It's unfortunate that many in the investment community adhere to their chosen method of analysis with near religious ferocity. For the Grahamites it would be unconscionable to introduce technical analysis into one's decision-making framework. Likewise for the technical analyst, only price matters; valuations and fundamentals are abstractions that are already reflected in the stock price. Each can point to their tattered copy of Security Analysis or Reminisces of a Stock Operator and each can point to their investment legend.
While I've made many investments without considering the price chart I never begin my week without consulting the investment landscape. I do several things to create this framework, but it all begins with relative strength analysis. The premise behind using my framework for relative strength analysis is that real uptrends -- and vice-versa for downtrends -- begin for a particular stock when there is broad participation in the sector in which the stock belongs and in the supply chain in which it participates. One can measure these effects by monitoring the relative performance of sectors and industries versus a common benchmark. Momentum analysis for a particular sector can be useful, but relative strength tells you which among all the sectors is drawing the most interest from investors. While most of this is fairly straightforward, there are several considerations that we need to touch upon in this article. We can start with the major sectors of the economy: Energy (NYSEARCA:IYE), Financials (NYSEARCA:IYF), Basic Materials (NYSEARCA:IYM), Real Estate (NYSEARCA:IYR), Transportation (NYSEARCA:IYT), Tech (NYSEARCA:IYW), Telecom (NYSEARCA:IYZ), healthcare (NYSEARCA:IYH), Consumer Discretionary (NYSEARCA:XLY), Staples (NYSEARCA:XLP), and Utilities (NYSEARCA:XLU). I plot these against the SPY. For instance, consider the following chart:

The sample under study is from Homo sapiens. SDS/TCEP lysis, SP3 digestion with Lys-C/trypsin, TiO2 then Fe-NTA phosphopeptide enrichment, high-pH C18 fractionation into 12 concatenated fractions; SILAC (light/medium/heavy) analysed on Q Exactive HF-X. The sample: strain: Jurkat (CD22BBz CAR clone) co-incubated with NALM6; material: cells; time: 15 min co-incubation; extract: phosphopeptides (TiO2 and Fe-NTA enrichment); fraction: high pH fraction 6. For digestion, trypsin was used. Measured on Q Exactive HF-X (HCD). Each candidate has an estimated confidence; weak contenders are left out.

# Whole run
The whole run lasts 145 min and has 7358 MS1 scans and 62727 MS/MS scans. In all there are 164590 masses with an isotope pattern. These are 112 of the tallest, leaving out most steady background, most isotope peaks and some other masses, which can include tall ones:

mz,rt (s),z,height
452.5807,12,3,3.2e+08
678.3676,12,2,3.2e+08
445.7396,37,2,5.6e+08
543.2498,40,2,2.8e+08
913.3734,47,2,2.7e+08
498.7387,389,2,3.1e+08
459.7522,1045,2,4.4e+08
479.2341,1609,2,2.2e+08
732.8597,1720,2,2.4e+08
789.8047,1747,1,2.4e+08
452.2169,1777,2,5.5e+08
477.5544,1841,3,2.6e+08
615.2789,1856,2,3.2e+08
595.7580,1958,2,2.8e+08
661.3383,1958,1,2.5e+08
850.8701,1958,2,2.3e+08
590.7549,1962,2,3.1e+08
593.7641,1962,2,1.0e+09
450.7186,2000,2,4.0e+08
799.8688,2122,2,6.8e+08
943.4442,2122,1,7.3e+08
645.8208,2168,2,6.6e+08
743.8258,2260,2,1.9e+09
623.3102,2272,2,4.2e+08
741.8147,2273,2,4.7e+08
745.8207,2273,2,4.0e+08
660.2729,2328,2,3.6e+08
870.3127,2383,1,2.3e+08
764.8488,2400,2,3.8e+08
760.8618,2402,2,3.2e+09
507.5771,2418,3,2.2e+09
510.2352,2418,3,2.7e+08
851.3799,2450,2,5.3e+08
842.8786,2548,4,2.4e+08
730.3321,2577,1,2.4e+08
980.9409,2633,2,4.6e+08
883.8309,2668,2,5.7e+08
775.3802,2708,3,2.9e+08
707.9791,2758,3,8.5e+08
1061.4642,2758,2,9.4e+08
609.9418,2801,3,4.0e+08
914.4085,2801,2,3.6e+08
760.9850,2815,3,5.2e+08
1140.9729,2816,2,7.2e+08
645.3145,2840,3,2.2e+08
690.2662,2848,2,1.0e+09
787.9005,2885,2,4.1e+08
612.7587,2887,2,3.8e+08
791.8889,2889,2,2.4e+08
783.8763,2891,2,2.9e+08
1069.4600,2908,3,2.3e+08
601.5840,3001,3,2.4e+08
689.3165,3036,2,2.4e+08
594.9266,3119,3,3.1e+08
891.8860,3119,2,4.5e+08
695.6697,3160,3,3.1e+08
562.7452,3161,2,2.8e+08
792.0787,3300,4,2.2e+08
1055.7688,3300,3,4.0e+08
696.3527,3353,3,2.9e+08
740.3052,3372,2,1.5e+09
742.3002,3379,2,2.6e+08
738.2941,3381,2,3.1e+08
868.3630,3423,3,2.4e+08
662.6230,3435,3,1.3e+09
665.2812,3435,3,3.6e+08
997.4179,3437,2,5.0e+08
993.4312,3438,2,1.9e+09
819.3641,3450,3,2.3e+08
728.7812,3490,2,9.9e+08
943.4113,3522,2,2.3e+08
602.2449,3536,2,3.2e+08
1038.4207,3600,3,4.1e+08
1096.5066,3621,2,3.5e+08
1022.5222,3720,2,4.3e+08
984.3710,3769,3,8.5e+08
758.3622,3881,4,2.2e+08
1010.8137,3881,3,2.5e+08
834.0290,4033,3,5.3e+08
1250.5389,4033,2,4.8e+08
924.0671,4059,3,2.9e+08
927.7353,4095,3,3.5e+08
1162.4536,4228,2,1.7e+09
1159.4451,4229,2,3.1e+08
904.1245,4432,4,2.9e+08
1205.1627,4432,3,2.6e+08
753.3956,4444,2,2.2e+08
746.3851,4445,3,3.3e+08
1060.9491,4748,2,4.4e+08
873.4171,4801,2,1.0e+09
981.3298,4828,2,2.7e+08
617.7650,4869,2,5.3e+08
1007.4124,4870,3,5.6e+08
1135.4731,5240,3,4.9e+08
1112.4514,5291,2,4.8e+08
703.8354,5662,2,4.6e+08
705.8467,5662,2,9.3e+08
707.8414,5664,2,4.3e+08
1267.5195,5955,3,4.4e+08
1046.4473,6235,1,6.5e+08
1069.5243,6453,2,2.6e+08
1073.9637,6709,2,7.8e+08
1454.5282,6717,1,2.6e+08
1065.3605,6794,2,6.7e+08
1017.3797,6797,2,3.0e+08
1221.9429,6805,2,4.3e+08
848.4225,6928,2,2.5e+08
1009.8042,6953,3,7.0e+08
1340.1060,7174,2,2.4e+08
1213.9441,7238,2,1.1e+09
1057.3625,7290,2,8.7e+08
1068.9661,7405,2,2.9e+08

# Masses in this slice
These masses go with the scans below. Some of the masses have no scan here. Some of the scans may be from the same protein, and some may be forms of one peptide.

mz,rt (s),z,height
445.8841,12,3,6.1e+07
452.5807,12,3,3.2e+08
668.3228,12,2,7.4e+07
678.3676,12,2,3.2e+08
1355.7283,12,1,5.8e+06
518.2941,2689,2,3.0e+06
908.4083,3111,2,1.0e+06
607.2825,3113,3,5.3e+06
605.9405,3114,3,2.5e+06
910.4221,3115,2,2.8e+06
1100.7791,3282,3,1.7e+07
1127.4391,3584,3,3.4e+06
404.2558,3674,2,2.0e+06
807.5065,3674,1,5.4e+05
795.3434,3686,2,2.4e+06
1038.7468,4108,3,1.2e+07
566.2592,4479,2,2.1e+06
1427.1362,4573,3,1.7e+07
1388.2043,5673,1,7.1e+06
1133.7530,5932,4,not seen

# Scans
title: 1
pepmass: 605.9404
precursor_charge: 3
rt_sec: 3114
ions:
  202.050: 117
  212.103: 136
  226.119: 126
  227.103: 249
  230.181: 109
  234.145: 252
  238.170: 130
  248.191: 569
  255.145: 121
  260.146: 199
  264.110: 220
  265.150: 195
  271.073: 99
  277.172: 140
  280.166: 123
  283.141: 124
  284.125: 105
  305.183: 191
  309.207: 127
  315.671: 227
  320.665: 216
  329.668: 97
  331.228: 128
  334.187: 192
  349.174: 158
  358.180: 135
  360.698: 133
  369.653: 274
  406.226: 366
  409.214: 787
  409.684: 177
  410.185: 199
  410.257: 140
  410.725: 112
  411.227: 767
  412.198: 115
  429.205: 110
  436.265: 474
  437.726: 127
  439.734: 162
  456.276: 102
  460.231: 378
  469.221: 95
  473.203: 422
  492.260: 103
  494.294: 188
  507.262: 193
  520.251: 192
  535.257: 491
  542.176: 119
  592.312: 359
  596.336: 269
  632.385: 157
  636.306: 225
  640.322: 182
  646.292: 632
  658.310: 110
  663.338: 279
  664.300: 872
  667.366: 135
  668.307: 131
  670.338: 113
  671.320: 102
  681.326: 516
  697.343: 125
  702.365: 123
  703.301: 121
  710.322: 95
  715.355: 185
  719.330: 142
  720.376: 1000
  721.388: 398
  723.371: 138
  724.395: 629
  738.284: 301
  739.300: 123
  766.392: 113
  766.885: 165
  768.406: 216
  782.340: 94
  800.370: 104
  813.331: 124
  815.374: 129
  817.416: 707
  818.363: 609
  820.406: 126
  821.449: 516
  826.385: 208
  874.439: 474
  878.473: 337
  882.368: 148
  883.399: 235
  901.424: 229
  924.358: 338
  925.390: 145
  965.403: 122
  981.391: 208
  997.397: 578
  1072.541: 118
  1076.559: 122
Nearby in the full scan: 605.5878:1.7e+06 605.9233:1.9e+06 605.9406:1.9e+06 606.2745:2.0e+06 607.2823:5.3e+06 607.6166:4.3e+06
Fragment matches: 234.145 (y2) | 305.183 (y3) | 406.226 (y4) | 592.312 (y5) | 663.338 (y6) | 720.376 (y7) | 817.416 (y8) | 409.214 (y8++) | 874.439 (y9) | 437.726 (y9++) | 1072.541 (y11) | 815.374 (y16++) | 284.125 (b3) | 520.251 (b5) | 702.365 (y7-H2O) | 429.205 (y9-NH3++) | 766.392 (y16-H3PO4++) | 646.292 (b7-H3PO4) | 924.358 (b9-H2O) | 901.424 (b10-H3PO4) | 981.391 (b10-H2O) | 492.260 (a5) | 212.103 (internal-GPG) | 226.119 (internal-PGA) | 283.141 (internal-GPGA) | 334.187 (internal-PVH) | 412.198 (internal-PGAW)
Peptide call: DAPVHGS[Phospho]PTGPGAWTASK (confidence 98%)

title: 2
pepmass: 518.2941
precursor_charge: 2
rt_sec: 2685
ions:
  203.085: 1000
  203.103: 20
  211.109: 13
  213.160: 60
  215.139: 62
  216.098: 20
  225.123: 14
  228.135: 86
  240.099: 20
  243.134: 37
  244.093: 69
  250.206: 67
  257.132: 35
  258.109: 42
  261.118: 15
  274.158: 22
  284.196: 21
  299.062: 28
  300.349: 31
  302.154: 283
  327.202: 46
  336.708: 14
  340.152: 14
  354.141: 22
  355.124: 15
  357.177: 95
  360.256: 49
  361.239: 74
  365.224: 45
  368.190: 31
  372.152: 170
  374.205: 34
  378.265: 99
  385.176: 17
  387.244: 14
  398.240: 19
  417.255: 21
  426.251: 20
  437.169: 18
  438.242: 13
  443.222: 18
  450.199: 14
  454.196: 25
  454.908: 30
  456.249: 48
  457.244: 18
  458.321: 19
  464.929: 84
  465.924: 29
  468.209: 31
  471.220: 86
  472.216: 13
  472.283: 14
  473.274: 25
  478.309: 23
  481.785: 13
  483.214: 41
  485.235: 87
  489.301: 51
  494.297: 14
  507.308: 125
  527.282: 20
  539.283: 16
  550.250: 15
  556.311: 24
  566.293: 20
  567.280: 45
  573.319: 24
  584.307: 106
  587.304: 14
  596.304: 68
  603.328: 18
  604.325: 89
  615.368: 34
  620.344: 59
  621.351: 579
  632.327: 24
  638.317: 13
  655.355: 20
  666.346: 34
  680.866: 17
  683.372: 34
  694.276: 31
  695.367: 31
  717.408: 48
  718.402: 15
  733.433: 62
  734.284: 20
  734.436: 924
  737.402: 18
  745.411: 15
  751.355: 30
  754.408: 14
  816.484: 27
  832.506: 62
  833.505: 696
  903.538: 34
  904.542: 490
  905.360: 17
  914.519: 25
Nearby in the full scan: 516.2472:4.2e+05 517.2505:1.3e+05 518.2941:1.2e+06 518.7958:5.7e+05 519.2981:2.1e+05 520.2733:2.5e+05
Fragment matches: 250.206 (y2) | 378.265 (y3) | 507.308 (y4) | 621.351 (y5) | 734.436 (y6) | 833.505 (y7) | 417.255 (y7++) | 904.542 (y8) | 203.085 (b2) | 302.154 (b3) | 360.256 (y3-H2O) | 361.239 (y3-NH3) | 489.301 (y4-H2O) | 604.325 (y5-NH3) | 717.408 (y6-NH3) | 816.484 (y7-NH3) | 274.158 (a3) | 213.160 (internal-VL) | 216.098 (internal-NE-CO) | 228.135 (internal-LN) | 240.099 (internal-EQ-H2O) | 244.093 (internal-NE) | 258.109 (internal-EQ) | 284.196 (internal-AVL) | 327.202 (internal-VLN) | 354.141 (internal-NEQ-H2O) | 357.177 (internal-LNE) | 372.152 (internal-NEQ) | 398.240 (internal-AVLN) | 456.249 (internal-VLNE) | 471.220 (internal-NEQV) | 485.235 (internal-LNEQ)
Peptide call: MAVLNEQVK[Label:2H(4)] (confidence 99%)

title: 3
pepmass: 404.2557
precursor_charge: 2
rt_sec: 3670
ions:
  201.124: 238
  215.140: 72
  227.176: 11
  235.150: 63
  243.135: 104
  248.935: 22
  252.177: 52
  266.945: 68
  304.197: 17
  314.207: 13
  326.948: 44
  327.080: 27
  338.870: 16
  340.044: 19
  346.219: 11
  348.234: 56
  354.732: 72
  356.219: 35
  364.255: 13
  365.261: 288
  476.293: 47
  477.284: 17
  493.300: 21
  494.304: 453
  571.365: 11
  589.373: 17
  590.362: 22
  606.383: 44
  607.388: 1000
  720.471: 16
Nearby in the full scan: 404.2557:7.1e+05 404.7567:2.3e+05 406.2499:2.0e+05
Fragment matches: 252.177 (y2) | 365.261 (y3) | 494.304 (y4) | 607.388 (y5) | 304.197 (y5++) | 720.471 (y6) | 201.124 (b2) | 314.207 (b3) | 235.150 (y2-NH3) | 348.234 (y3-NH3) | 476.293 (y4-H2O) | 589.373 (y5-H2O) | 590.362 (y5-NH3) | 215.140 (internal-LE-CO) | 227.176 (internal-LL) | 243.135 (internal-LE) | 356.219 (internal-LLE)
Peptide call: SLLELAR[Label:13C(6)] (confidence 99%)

On the top pane we have the Consumer Discretionary sector as indexed in the XLY ETF. On the bottom pane is a relative strength, which is a simple time series devised by dividing the XLY by the SPY. It shows that the XLY has been outperforming the SPY for several years now. Let's look at another.
Here we have the IYR, which is a sector ETF for the Real Estate sector. Unlike the XLY, the bottom pane relative strength has not been in a steep uptrend and is now below a 26 week moving average (half a year). So Consumer Discretionary is outperforming the Real Estate sector, right? Not quite. Each sector has its own peculiarities. Real estate companies (in particular REITS) pay out most of their earnings in dividends, which caps the return that is based on capital appreciation. For whatever reason, many technical analysts seem to ignore the fact that the return profile of a company impacts the manner in which its stock trades. Does this tarnish the whole exercise? I don't think so. There are problems with any analysis. The question that matters is whether the analyst can wrestle meaning from his data. I have worked with relative strength for quite some time, and while I only use it as a guidepost, it's proven to be a useful framework for assessing the landscape and for finding investment candidates.